• Symbols.com – is a unique online encyclopedia that contains everything about symbols, signs, flags and glyphs arranged by categories such as culture, country, religion, and more. 
  • OneLook Reverse Dictionary – is a dictionary that lets you describe a concept and get back a list of words and phrases related to that concept. Your description can be a few words, a sentence, a question, or even just a single word. 
  • The Alternative Dictionaries – is a PDF, that contains a list of slang words in all types of languages, such as Arabic, Chinese, Japanese, Norwegian and many, many others. There use to be a website, but it’s not there anymore and this is the next best thing I could find.
  • Online Etymology Dictionary – it gives you the history and derivation of any word. Etymologies are not definitions; they’re explanations of what our words meant and how they sounded 600 or 2,000 years ago.
  • MediLexicon – is a comprehensive dictionary of medical, pharmaceutical, biomedical, and health care abbreviations and acronyms.
  • Merriam Webster Online – the online version of the classic dictionary also provides a thesaurus and a medical dictionary.
  • Multilingual Dictionary – it translate whatever you need from 30 different languages with this easy-to-use site.

Writing Software

  • Open Office – why pay for Microsoft products when you can create free documents with Open Office? This open source software provides similar tools to the Microsoft Office Suite, including spreadsheets, a word processor, the ability to create multimedia presentations, and more.
  • LibreOffice – is a free and open source office suite. It was forked from OpenOffice.org in 2010, which was an open-sourced version of the earlier StarOffice. The LibreOffice suite comprises programs to do word processing, spreadsheets, slideshows, diagrams and drawings, maintain databases, and compose math formula.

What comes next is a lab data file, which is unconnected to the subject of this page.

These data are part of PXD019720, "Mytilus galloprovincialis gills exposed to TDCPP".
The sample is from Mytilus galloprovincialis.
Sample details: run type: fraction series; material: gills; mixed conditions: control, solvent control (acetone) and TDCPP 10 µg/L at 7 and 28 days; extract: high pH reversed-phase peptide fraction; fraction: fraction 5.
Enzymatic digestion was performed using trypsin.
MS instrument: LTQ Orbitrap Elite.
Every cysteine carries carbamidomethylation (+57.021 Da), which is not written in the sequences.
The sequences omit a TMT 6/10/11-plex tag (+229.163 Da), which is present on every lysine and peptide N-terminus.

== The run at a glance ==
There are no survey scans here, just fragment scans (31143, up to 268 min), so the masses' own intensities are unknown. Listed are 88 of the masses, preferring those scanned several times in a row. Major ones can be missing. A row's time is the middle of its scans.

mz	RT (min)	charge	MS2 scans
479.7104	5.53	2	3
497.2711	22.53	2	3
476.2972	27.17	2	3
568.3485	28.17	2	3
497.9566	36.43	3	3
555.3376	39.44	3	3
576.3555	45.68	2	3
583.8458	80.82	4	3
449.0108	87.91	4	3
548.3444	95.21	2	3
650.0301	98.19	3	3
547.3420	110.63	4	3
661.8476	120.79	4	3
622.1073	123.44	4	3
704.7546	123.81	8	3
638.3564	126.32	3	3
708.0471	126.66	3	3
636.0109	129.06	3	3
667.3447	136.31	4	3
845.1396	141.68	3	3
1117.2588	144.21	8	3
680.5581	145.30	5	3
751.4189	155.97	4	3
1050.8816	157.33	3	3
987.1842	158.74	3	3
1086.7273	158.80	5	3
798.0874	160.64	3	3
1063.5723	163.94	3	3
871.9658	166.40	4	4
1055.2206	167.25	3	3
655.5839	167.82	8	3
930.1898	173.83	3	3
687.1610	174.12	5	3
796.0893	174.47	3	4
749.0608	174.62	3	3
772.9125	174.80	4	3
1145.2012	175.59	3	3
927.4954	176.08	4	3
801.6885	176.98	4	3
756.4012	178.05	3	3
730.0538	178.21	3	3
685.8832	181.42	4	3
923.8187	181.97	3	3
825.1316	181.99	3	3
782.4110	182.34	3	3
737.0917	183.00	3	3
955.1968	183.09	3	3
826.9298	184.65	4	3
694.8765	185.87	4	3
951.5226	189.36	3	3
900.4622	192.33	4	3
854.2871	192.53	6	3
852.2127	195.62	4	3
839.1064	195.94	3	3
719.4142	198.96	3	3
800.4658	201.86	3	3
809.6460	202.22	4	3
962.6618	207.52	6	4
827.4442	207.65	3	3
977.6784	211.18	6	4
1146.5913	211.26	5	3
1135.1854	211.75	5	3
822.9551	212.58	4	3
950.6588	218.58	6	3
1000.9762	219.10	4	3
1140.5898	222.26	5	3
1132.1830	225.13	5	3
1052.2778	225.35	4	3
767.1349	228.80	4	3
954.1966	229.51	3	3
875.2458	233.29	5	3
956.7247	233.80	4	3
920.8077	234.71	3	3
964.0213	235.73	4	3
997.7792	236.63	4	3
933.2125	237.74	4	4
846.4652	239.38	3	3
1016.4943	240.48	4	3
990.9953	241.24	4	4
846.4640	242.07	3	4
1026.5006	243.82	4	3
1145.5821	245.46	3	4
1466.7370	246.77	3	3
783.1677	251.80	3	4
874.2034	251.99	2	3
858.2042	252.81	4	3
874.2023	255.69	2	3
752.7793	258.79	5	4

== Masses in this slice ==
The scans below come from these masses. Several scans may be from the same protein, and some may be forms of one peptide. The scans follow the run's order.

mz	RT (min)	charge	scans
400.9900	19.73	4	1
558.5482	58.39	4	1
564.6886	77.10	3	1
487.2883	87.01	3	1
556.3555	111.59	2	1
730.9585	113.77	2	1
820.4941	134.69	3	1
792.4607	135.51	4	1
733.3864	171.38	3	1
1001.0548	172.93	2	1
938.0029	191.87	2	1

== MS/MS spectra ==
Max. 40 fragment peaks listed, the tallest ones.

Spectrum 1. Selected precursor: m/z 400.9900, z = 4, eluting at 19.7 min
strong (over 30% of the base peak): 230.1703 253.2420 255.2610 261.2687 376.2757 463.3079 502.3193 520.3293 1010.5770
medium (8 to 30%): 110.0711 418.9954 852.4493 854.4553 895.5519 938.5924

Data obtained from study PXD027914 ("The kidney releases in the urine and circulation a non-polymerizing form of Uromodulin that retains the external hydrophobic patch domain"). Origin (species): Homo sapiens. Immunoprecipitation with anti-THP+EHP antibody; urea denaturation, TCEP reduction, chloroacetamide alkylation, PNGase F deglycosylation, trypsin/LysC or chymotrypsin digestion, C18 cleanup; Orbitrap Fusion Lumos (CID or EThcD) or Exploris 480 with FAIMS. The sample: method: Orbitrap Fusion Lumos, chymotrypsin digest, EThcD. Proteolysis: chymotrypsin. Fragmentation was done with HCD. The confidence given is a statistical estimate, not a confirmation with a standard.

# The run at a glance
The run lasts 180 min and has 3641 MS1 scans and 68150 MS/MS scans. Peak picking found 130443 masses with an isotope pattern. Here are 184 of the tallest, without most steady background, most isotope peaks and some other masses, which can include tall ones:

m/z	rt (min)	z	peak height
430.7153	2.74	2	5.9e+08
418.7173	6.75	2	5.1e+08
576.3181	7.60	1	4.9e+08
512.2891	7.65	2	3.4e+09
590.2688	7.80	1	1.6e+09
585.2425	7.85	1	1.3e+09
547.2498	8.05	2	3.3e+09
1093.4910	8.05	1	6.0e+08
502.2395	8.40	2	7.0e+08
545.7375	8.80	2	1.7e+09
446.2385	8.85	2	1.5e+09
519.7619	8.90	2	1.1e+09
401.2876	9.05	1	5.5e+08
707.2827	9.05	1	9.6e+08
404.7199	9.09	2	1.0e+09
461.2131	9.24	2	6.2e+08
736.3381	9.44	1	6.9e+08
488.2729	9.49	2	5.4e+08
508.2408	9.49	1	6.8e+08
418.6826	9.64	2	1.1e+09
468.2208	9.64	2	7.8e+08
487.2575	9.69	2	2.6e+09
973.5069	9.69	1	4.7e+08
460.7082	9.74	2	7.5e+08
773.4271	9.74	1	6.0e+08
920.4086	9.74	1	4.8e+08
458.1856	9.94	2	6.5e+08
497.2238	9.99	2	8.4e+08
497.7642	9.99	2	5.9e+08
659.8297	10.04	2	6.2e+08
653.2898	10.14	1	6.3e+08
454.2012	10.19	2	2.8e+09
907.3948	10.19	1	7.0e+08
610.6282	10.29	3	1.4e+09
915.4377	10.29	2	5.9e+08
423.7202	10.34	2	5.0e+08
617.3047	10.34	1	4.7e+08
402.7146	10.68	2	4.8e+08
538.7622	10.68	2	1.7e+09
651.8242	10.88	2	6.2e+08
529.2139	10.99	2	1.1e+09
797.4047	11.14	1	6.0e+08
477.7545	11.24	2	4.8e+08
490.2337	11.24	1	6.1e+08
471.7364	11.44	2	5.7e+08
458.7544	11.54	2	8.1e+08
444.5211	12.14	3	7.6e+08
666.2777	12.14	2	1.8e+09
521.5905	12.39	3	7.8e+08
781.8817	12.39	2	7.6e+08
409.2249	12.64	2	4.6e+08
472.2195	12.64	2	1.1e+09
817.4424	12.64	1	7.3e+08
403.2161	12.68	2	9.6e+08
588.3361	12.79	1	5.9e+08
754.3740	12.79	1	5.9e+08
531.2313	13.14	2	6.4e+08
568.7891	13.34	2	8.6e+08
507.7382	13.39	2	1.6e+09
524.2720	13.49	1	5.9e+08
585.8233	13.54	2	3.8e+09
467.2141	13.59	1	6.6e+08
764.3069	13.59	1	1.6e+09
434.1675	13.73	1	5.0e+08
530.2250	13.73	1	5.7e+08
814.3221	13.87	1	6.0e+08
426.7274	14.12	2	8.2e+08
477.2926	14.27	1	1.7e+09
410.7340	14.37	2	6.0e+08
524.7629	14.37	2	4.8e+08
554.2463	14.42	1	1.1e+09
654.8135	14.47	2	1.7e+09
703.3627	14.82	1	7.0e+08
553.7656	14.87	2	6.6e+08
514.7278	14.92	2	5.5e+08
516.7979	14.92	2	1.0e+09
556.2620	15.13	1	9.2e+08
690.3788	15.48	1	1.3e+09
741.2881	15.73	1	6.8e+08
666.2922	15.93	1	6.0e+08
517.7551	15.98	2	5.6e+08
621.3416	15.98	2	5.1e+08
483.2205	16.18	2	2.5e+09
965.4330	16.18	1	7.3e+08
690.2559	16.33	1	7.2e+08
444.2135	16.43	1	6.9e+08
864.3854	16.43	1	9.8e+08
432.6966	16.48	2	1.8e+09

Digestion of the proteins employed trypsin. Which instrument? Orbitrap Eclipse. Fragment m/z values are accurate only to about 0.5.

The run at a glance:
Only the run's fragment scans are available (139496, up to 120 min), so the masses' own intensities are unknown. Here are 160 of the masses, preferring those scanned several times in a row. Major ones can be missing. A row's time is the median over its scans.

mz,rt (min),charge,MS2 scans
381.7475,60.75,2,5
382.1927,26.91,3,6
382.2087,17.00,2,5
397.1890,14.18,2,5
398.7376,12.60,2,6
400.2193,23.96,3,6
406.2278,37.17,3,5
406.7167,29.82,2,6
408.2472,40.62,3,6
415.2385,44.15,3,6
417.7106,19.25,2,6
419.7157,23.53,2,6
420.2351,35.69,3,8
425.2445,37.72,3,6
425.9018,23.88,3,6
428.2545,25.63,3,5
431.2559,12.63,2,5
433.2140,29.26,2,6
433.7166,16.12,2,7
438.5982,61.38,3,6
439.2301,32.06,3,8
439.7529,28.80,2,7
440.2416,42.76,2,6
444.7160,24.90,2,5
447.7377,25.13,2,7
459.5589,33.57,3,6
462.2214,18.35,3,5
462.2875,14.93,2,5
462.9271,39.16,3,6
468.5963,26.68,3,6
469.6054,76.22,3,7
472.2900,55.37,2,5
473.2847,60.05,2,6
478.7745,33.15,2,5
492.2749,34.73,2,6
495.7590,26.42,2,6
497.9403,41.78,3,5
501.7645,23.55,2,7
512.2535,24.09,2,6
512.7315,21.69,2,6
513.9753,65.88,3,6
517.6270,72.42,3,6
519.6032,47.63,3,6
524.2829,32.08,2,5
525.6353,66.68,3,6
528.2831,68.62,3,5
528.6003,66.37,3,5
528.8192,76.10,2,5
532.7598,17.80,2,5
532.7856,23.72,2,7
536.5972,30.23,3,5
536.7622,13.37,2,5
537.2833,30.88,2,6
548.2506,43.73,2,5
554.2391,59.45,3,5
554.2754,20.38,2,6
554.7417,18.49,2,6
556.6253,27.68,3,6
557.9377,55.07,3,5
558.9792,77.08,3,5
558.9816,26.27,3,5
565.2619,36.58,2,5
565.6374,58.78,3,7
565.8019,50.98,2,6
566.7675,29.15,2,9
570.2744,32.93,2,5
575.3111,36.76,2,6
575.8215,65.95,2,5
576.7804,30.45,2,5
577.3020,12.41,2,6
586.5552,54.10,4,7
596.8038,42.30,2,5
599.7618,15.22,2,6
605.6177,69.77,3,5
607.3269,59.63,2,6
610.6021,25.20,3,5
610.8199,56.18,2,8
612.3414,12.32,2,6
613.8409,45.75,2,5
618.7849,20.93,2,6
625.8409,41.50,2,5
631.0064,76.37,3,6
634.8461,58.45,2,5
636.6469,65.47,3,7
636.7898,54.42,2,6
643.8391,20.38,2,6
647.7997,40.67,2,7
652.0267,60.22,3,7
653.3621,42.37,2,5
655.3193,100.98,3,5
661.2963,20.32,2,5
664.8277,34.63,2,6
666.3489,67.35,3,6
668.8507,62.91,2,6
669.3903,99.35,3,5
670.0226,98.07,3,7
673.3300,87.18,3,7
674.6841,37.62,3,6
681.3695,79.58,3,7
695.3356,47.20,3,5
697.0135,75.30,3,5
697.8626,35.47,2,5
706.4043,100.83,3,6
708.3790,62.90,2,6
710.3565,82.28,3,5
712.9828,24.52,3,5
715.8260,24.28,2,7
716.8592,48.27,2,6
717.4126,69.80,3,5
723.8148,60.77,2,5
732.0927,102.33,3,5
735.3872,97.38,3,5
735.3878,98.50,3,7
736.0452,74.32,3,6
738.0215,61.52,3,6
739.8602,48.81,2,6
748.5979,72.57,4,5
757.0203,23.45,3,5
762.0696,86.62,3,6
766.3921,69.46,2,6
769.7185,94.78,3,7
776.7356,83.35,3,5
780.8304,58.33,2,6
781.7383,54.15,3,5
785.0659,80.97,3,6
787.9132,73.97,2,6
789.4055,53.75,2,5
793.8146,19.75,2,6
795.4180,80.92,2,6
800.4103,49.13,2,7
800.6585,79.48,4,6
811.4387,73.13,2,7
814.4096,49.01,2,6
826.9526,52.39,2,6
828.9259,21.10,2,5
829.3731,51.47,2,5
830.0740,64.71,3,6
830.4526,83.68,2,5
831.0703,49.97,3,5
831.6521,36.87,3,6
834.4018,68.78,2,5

• Scrivener – is not a free program, but it’s certainly a very popular one. It’s great for organizing research, planning drafts, and writing novels, articles, short stories, and even screenplays.
  • OmmWriter – is for Mac OS X, a free simple text processor that gives you a distraction free environment. So you can focus only on your writing without being tempted or distracted by other programs on your computer. They are currently working on a Windows version of their software as well, so keep an eye out for that if you’re interested.
  • FocusWriter

    is a completely free full-screen

    writing application

    designed to immerse you in your writing. It keeps your writing space simple and clean without sacrificing functionality. It includes a daily goal tracker, work count and time spent writing. There’s also spell checking, real-time feedback on variables like word and page count, and tabbed document browsing. It’s available for Windows, Mac and Linux.

  • Q10 – is a free portable distraction-free writing tool for Windows. The interface includes nothing but a tiny bar at the bottom that displays the character, word, and page count—you can toggle the bar off for a totally distraction free workspace.